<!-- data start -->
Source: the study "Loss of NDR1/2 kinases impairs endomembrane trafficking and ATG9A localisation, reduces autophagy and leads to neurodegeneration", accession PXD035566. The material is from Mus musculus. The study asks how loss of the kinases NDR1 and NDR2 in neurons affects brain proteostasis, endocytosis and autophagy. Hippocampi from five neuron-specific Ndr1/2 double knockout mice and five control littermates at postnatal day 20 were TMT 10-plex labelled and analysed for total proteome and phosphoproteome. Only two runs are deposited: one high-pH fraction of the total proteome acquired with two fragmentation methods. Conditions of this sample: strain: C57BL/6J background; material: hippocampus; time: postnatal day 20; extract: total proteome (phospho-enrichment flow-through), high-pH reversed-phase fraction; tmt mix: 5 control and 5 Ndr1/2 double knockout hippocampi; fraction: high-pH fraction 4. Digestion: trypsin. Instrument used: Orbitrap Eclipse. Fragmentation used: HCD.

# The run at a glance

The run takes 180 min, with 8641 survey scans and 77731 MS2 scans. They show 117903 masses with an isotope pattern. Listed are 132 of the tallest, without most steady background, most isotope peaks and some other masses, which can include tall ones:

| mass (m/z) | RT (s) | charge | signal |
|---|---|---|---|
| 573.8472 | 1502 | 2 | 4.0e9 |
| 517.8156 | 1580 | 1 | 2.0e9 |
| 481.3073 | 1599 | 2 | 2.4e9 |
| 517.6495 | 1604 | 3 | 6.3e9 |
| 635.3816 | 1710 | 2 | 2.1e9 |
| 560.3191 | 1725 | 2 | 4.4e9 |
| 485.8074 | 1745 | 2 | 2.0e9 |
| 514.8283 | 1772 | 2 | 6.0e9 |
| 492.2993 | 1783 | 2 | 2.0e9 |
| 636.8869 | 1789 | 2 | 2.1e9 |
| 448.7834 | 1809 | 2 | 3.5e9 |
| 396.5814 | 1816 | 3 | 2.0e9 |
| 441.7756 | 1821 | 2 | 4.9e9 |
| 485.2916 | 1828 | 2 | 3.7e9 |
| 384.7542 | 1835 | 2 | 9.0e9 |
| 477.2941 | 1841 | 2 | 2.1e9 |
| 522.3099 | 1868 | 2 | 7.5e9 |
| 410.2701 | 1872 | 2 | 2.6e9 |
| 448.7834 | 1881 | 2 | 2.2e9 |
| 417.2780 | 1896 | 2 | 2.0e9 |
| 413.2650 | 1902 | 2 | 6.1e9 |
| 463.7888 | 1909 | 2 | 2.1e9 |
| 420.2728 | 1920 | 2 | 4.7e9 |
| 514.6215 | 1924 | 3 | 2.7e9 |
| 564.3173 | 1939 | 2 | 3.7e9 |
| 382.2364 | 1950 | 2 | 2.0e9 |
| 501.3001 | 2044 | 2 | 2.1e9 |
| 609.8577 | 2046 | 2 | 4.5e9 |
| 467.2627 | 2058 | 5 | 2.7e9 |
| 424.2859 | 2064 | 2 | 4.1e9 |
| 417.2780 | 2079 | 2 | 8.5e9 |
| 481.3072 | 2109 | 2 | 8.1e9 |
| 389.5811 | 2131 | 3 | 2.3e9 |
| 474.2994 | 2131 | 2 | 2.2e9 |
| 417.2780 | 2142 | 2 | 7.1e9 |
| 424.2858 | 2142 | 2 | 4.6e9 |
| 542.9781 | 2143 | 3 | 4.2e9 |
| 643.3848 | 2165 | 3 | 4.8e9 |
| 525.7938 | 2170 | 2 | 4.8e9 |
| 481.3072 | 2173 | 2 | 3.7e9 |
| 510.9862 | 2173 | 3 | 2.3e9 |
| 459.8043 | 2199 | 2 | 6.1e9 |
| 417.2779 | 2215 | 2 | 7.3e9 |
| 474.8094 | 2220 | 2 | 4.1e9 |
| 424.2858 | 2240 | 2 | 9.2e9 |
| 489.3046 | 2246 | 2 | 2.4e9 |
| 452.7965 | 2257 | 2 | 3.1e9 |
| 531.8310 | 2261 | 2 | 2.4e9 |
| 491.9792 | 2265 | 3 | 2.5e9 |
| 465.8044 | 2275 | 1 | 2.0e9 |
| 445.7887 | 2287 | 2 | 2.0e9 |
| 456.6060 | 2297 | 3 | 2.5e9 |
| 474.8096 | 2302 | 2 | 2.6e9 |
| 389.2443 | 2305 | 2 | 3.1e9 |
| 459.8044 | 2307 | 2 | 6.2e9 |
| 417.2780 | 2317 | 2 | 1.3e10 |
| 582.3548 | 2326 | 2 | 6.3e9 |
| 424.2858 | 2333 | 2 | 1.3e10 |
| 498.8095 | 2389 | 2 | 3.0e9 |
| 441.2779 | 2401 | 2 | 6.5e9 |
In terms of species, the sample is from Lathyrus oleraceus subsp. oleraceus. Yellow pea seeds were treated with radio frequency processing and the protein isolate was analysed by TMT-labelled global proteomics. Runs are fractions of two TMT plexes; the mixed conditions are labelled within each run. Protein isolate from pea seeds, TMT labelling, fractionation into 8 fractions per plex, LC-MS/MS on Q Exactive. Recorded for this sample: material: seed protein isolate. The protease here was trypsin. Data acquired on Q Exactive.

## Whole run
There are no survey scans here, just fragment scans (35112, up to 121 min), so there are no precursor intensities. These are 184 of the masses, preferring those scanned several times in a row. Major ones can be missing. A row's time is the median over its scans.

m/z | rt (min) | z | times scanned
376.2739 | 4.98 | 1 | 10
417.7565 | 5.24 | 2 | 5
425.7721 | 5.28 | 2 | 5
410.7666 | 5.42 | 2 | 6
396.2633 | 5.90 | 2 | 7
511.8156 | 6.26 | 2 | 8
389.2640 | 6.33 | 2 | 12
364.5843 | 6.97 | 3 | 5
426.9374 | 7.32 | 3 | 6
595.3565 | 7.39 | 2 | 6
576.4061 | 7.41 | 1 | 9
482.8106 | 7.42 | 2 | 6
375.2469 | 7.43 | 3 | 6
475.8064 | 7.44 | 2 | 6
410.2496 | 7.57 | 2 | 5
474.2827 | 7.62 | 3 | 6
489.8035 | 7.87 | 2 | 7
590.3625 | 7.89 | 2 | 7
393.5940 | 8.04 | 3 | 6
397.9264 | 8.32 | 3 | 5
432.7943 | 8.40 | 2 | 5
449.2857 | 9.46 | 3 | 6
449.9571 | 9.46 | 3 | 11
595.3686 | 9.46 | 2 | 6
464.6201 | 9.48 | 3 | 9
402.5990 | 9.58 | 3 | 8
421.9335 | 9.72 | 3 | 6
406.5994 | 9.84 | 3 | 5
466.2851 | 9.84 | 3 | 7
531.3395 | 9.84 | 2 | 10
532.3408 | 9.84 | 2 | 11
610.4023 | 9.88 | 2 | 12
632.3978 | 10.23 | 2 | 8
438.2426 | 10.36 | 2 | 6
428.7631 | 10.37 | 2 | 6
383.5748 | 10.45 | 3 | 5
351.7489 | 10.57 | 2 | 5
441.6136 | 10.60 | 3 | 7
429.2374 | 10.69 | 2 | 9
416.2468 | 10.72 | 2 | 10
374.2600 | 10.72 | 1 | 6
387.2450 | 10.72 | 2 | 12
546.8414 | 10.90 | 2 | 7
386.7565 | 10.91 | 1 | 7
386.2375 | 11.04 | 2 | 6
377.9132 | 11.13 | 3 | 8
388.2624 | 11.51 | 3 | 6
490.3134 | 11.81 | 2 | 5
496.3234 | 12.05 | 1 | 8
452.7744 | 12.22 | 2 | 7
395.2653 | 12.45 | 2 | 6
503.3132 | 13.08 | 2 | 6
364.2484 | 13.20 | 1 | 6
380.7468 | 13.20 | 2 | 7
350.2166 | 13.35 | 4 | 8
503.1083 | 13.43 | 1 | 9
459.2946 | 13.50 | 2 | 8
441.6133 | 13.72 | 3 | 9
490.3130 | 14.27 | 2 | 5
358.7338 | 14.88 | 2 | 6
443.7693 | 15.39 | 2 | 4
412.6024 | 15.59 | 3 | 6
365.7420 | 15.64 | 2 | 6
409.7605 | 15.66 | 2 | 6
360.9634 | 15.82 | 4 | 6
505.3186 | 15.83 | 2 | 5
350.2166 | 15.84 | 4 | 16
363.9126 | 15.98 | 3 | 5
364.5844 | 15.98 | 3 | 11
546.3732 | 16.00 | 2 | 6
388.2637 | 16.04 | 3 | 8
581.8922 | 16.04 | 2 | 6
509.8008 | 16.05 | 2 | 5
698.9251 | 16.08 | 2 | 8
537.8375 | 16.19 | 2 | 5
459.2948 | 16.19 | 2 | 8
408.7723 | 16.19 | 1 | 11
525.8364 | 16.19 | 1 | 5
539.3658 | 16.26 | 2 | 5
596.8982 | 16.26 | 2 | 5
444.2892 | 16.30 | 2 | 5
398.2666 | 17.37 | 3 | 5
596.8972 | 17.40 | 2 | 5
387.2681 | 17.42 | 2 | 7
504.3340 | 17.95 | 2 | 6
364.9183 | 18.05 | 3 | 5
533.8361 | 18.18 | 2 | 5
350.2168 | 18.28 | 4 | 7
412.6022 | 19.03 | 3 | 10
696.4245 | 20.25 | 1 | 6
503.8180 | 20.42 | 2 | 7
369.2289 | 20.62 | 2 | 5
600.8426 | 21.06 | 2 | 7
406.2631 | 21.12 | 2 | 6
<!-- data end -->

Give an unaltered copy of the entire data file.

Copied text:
Source: the study "Loss of NDR1/2 kinases impairs endomembrane trafficking and ATG9A localisation, reduces autophagy and leads to neurodegeneration", accession PXD035566. The material is from Mus musculus. The study asks how loss of the kinases NDR1 and NDR2 in neurons affects brain proteostasis, endocytosis and autophagy. Hippocampi from five neuron-specific Ndr1/2 double knockout mice and five control littermates at postnatal day 20 were TMT 10-plex labelled and analysed for total proteome and phosphoproteome. Only two runs are deposited: one high-pH fraction of the total proteome acquired with two fragmentation methods. Conditions of this sample: strain: C57BL/6J background; material: hippocampus; time: postnatal day 20; extract: total proteome (phospho-enrichment flow-through), high-pH reversed-phase fraction; tmt mix: 5 control and 5 Ndr1/2 double knockout hippocampi; fraction: high-pH fraction 4. Digestion: trypsin. Instrument used: Orbitrap Eclipse. Fragmentation used: HCD.

# The run at a glance

The run takes 180 min, with 8641 survey scans and 77731 MS2 scans. They show 117903 masses with an isotope pattern. Listed are 132 of the tallest, without most steady background, most isotope peaks and some other masses, which can include tall ones:

| mass (m/z) | RT (s) | charge | signal |
|---|---|---|---|
| 573.8472 | 1502 | 2 | 4.0e9 |
| 517.8156 | 1580 | 1 | 2.0e9 |
| 481.3073 | 1599 | 2 | 2.4e9 |
| 517.6495 | 1604 | 3 | 6.3e9 |
| 635.3816 | 1710 | 2 | 2.1e9 |
| 560.3191 | 1725 | 2 | 4.4e9 |
| 485.8074 | 1745 | 2 | 2.0e9 |
| 514.8283 | 1772 | 2 | 6.0e9 |
| 492.2993 | 1783 | 2 | 2.0e9 |
| 636.8869 | 1789 | 2 | 2.1e9 |
| 448.7834 | 1809 | 2 | 3.5e9 |
| 396.5814 | 1816 | 3 | 2.0e9 |
| 441.7756 | 1821 | 2 | 4.9e9 |
| 485.2916 | 1828 | 2 | 3.7e9 |
| 384.7542 | 1835 | 2 | 9.0e9 |
| 477.2941 | 1841 | 2 | 2.1e9 |
| 522.3099 | 1868 | 2 | 7.5e9 |
| 410.2701 | 1872 | 2 | 2.6e9 |
| 448.7834 | 1881 | 2 | 2.2e9 |
| 417.2780 | 1896 | 2 | 2.0e9 |
| 413.2650 | 1902 | 2 | 6.1e9 |
| 463.7888 | 1909 | 2 | 2.1e9 |
| 420.2728 | 1920 | 2 | 4.7e9 |
| 514.6215 | 1924 | 3 | 2.7e9 |
| 564.3173 | 1939 | 2 | 3.7e9 |
| 382.2364 | 1950 | 2 | 2.0e9 |
| 501.3001 | 2044 | 2 | 2.1e9 |
| 609.8577 | 2046 | 2 | 4.5e9 |
| 467.2627 | 2058 | 5 | 2.7e9 |
| 424.2859 | 2064 | 2 | 4.1e9 |
| 417.2780 | 2079 | 2 | 8.5e9 |
| 481.3072 | 2109 | 2 | 8.1e9 |
| 389.5811 | 2131 | 3 | 2.3e9 |
| 474.2994 | 2131 | 2 | 2.2e9 |
| 417.2780 | 2142 | 2 | 7.1e9 |
| 424.2858 | 2142 | 2 | 4.6e9 |
| 542.9781 | 2143 | 3 | 4.2e9 |
| 643.3848 | 2165 | 3 | 4.8e9 |
| 525.7938 | 2170 | 2 | 4.8e9 |
| 481.3072 | 2173 | 2 | 3.7e9 |
| 510.9862 | 2173 | 3 | 2.3e9 |
| 459.8043 | 2199 | 2 | 6.1e9 |
| 417.2779 | 2215 | 2 | 7.3e9 |
| 474.8094 | 2220 | 2 | 4.1e9 |
| 424.2858 | 2240 | 2 | 9.2e9 |
| 489.3046 | 2246 | 2 | 2.4e9 |
| 452.7965 | 2257 | 2 | 3.1e9 |
| 531.8310 | 2261 | 2 | 2.4e9 |
| 491.9792 | 2265 | 3 | 2.5e9 |
| 465.8044 | 2275 | 1 | 2.0e9 |
| 445.7887 | 2287 | 2 | 2.0e9 |
| 456.6060 | 2297 | 3 | 2.5e9 |
| 474.8096 | 2302 | 2 | 2.6e9 |
| 389.2443 | 2305 | 2 | 3.1e9 |
| 459.8044 | 2307 | 2 | 6.2e9 |
| 417.2780 | 2317 | 2 | 1.3e10 |
| 582.3548 | 2326 | 2 | 6.3e9 |
| 424.2858 | 2333 | 2 | 1.3e10 |
| 498.8095 | 2389 | 2 | 3.0e9 |
| 441.2779 | 2401 | 2 | 6.5e9 |
In terms of species, the sample is from Lathyrus oleraceus subsp. oleraceus. Yellow pea seeds were treated with radio frequency processing and the protein isolate was analysed by TMT-labelled global proteomics. Runs are fractions of two TMT plexes; the mixed conditions are labelled within each run. Protein isolate from pea seeds, TMT labelling, fractionation into 8 fractions per plex, LC-MS/MS on Q Exactive. Recorded for this sample: material: seed protein isolate. The protease here was trypsin. Data acquired on Q Exactive.

## Whole run
There are no survey scans here, just fragment scans (35112, up to 121 min), so there are no precursor intensities. These are 184 of the masses, preferring those scanned several times in a row. Major ones can be missing. A row's time is the median over its scans.

m/z | rt (min) | z | times scanned
376.2739 | 4.98 | 1 | 10
417.7565 | 5.24 | 2 | 5
425.7721 | 5.28 | 2 | 5
410.7666 | 5.42 | 2 | 6
396.2633 | 5.90 | 2 | 7
511.8156 | 6.26 | 2 | 8
389.2640 | 6.33 | 2 | 12
364.5843 | 6.97 | 3 | 5
426.9374 | 7.32 | 3 | 6
595.3565 | 7.39 | 2 | 6
576.4061 | 7.41 | 1 | 9
482.8106 | 7.42 | 2 | 6
375.2469 | 7.43 | 3 | 6
475.8064 | 7.44 | 2 | 6
410.2496 | 7.57 | 2 | 5
474.2827 | 7.62 | 3 | 6
489.8035 | 7.87 | 2 | 7
590.3625 | 7.89 | 2 | 7
393.5940 | 8.04 | 3 | 6
397.9264 | 8.32 | 3 | 5
432.7943 | 8.40 | 2 | 5
449.2857 | 9.46 | 3 | 6
449.9571 | 9.46 | 3 | 11
595.3686 | 9.46 | 2 | 6
464.6201 | 9.48 | 3 | 9
402.5990 | 9.58 | 3 | 8
421.9335 | 9.72 | 3 | 6
406.5994 | 9.84 | 3 | 5
466.2851 | 9.84 | 3 | 7
531.3395 | 9.84 | 2 | 10
532.3408 | 9.84 | 2 | 11
610.4023 | 9.88 | 2 | 12
632.3978 | 10.23 | 2 | 8
438.2426 | 10.36 | 2 | 6
428.7631 | 10.37 | 2 | 6
383.5748 | 10.45 | 3 | 5
351.7489 | 10.57 | 2 | 5
441.6136 | 10.60 | 3 | 7
429.2374 | 10.69 | 2 | 9
416.2468 | 10.72 | 2 | 10
374.2600 | 10.72 | 1 | 6
387.2450 | 10.72 | 2 | 12
546.8414 | 10.90 | 2 | 7
386.7565 | 10.91 | 1 | 7
386.2375 | 11.04 | 2 | 6
377.9132 | 11.13 | 3 | 8
388.2624 | 11.51 | 3 | 6
490.3134 | 11.81 | 2 | 5
496.3234 | 12.05 | 1 | 8
452.7744 | 12.22 | 2 | 7
395.2653 | 12.45 | 2 | 6
503.3132 | 13.08 | 2 | 6
364.2484 | 13.20 | 1 | 6
380.7468 | 13.20 | 2 | 7
350.2166 | 13.35 | 4 | 8
503.1083 | 13.43 | 1 | 9
459.2946 | 13.50 | 2 | 8
441.6133 | 13.72 | 3 | 9
490.3130 | 14.27 | 2 | 5
358.7338 | 14.88 | 2 | 6
443.7693 | 15.39 | 2 | 4
412.6024 | 15.59 | 3 | 6
365.7420 | 15.64 | 2 | 6
409.7605 | 15.66 | 2 | 6
360.9634 | 15.82 | 4 | 6
505.3186 | 15.83 | 2 | 5
350.2166 | 15.84 | 4 | 16
363.9126 | 15.98 | 3 | 5
364.5844 | 15.98 | 3 | 11
546.3732 | 16.00 | 2 | 6
388.2637 | 16.04 | 3 | 8
581.8922 | 16.04 | 2 | 6
509.8008 | 16.05 | 2 | 5
698.9251 | 16.08 | 2 | 8
537.8375 | 16.19 | 2 | 5
459.2948 | 16.19 | 2 | 8
408.7723 | 16.19 | 1 | 11
525.8364 | 16.19 | 1 | 5
539.3658 | 16.26 | 2 | 5
596.8982 | 16.26 | 2 | 5
444.2892 | 16.30 | 2 | 5
398.2666 | 17.37 | 3 | 5
596.8972 | 17.40 | 2 | 5
387.2681 | 17.42 | 2 | 7
504.3340 | 17.95 | 2 | 6
364.9183 | 18.05 | 3 | 5
533.8361 | 18.18 | 2 | 5
350.2168 | 18.28 | 4 | 7
412.6022 | 19.03 | 3 | 10
696.4245 | 20.25 | 1 | 6
503.8180 | 20.42 | 2 | 7
369.2289 | 20.62 | 2 | 5
600.8426 | 21.06 | 2 | 7
406.2631 | 21.12 | 2 | 6